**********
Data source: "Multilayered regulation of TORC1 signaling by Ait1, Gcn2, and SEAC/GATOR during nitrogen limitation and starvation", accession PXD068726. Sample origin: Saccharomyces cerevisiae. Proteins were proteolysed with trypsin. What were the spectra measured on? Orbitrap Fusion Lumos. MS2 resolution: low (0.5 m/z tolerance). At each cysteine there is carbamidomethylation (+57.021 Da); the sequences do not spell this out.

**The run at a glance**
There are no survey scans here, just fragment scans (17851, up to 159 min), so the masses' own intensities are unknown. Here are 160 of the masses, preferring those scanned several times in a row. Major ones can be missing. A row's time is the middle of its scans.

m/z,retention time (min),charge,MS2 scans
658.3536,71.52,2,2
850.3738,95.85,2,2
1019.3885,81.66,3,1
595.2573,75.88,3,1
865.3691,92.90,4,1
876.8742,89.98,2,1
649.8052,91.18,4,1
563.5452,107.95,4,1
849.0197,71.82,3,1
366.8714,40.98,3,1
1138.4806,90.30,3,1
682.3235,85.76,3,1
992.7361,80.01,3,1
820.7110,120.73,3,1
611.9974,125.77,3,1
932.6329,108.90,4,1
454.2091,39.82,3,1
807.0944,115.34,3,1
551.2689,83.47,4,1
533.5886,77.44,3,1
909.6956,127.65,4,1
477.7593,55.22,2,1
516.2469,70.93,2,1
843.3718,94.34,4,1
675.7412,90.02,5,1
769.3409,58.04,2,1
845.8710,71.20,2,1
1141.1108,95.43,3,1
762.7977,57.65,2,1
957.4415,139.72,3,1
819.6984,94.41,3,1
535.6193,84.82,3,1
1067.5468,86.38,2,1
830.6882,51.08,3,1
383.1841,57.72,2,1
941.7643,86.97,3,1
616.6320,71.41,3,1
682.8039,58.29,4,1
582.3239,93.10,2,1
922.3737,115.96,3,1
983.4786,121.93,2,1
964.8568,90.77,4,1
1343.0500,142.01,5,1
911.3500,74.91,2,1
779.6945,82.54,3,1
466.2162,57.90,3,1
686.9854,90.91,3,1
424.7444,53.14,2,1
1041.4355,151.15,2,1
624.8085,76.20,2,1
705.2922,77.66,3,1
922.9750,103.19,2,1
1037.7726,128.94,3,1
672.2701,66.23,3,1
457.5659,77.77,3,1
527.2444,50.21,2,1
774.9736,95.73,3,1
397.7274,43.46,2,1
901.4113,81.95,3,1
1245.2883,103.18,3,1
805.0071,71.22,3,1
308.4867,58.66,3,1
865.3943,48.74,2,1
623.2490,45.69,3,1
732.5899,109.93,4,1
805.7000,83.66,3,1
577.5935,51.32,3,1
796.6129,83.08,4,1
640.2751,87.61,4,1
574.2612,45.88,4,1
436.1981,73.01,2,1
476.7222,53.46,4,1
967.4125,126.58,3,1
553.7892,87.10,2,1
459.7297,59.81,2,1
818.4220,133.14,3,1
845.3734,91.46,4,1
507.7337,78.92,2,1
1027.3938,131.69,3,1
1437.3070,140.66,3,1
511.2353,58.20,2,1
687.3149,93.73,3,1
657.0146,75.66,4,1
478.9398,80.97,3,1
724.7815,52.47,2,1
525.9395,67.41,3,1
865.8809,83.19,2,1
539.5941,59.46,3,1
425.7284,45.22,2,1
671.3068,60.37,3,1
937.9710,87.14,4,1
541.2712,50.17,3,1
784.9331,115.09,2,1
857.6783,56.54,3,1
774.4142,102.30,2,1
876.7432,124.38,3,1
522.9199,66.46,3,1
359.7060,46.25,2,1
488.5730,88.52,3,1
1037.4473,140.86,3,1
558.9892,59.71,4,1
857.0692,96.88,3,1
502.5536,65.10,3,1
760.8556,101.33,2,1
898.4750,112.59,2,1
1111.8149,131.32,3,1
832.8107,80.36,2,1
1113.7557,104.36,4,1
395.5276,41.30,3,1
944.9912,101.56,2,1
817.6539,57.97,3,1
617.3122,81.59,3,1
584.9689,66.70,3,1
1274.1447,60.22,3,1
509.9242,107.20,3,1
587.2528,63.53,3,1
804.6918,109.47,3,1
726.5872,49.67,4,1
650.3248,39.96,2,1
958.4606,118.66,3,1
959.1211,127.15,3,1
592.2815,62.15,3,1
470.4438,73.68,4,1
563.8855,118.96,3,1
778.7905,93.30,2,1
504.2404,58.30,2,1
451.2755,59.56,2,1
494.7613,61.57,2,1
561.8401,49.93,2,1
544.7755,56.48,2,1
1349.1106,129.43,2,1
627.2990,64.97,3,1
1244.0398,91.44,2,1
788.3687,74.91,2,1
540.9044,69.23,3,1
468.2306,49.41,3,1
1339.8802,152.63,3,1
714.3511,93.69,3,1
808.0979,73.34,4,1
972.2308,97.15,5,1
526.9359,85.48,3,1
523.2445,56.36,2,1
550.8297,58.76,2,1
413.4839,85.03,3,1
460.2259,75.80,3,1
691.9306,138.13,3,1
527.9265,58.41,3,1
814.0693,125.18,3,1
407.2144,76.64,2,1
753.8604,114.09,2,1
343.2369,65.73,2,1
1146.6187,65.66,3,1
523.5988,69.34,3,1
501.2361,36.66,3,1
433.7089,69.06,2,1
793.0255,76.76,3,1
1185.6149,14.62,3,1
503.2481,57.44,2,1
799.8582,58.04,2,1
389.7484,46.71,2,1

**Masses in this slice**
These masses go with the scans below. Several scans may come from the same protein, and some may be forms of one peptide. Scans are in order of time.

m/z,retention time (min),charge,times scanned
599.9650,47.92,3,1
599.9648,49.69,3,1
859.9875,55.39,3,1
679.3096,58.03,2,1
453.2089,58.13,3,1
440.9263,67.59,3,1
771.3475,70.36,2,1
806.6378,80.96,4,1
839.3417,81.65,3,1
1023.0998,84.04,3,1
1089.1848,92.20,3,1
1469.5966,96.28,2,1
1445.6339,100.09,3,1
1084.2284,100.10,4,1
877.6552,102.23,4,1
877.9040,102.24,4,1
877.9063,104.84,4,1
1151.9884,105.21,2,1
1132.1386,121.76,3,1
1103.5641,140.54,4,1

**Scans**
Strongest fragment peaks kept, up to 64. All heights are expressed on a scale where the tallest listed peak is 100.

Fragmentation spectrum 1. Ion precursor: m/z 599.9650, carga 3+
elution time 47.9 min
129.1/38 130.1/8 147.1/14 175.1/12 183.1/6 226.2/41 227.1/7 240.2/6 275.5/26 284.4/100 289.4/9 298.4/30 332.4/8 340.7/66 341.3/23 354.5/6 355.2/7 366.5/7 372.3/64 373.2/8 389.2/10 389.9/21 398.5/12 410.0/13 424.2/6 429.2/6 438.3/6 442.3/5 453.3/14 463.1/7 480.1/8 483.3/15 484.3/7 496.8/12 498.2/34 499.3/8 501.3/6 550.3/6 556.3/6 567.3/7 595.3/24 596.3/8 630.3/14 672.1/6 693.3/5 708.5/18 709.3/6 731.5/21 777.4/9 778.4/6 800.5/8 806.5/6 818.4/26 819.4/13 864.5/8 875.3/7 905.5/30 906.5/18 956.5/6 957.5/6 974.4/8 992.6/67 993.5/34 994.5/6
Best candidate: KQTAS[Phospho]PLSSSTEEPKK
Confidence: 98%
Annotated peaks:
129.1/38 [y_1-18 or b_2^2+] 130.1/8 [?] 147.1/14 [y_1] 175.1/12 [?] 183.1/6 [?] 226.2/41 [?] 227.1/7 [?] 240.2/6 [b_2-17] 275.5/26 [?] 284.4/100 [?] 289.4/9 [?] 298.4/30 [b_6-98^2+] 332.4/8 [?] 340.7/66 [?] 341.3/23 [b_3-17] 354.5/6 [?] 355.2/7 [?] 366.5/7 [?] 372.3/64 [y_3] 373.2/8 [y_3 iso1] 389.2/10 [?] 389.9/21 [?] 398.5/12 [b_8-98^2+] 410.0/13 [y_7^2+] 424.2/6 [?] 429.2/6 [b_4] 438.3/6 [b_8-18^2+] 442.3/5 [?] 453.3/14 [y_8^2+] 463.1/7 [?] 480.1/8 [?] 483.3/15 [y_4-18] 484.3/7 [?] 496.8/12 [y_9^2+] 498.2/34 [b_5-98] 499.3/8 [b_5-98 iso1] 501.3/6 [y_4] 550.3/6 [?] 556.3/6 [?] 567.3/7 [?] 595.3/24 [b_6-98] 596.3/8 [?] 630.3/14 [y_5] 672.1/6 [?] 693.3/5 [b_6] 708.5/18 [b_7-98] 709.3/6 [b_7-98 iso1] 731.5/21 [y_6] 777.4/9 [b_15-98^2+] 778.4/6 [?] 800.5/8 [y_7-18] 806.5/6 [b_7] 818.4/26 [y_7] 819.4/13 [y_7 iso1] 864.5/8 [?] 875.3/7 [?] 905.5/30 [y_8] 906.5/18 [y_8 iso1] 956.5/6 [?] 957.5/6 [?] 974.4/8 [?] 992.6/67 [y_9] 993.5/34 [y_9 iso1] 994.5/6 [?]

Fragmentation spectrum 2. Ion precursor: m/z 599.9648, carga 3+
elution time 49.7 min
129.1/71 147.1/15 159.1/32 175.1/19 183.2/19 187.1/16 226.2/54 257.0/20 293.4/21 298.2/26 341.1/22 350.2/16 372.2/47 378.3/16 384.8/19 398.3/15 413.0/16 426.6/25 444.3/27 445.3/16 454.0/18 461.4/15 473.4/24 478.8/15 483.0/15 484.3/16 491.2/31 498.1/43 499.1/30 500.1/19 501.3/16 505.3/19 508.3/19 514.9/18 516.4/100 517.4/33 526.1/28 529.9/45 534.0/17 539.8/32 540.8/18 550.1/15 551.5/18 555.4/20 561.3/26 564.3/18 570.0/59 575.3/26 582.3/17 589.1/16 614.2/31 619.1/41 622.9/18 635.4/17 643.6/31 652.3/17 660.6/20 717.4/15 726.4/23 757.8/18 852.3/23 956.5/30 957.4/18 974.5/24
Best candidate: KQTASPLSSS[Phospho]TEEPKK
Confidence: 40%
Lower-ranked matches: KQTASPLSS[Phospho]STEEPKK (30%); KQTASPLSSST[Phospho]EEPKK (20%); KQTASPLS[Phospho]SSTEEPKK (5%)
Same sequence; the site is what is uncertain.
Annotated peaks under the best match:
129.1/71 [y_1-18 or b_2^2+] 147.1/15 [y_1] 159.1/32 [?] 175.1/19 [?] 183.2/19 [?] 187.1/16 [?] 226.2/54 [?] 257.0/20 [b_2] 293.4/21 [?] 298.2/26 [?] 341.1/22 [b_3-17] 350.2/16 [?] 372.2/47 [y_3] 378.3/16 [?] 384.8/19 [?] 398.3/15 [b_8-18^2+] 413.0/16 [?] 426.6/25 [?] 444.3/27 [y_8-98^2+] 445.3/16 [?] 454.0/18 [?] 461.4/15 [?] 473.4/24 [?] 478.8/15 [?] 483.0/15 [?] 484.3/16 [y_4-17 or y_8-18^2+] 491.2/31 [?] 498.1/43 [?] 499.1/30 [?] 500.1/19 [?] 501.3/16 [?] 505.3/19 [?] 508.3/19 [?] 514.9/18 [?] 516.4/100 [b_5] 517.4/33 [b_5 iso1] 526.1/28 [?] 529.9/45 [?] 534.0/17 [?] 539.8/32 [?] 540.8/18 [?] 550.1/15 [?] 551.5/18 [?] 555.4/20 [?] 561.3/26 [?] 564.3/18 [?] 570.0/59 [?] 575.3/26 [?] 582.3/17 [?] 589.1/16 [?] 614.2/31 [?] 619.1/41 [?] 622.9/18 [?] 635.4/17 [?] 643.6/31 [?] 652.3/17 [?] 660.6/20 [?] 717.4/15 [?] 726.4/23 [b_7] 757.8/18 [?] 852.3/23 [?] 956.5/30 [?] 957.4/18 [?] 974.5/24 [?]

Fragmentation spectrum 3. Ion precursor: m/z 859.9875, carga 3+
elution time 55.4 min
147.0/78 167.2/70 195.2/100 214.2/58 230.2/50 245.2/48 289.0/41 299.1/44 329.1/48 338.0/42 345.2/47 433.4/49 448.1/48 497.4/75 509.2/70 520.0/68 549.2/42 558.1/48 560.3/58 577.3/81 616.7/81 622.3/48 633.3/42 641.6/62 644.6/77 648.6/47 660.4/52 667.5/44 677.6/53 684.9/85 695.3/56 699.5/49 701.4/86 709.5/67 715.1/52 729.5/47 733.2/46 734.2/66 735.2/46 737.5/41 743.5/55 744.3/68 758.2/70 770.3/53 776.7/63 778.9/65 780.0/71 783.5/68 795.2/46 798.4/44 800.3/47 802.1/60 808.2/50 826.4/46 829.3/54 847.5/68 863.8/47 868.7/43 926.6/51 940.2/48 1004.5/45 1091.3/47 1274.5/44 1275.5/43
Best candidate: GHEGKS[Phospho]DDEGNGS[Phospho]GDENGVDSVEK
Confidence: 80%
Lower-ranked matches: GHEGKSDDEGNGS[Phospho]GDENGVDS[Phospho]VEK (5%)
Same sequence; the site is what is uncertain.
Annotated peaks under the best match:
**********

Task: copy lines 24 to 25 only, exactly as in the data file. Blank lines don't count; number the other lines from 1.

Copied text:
533.5886,77.44,3,1
909.6956,127.65,4,1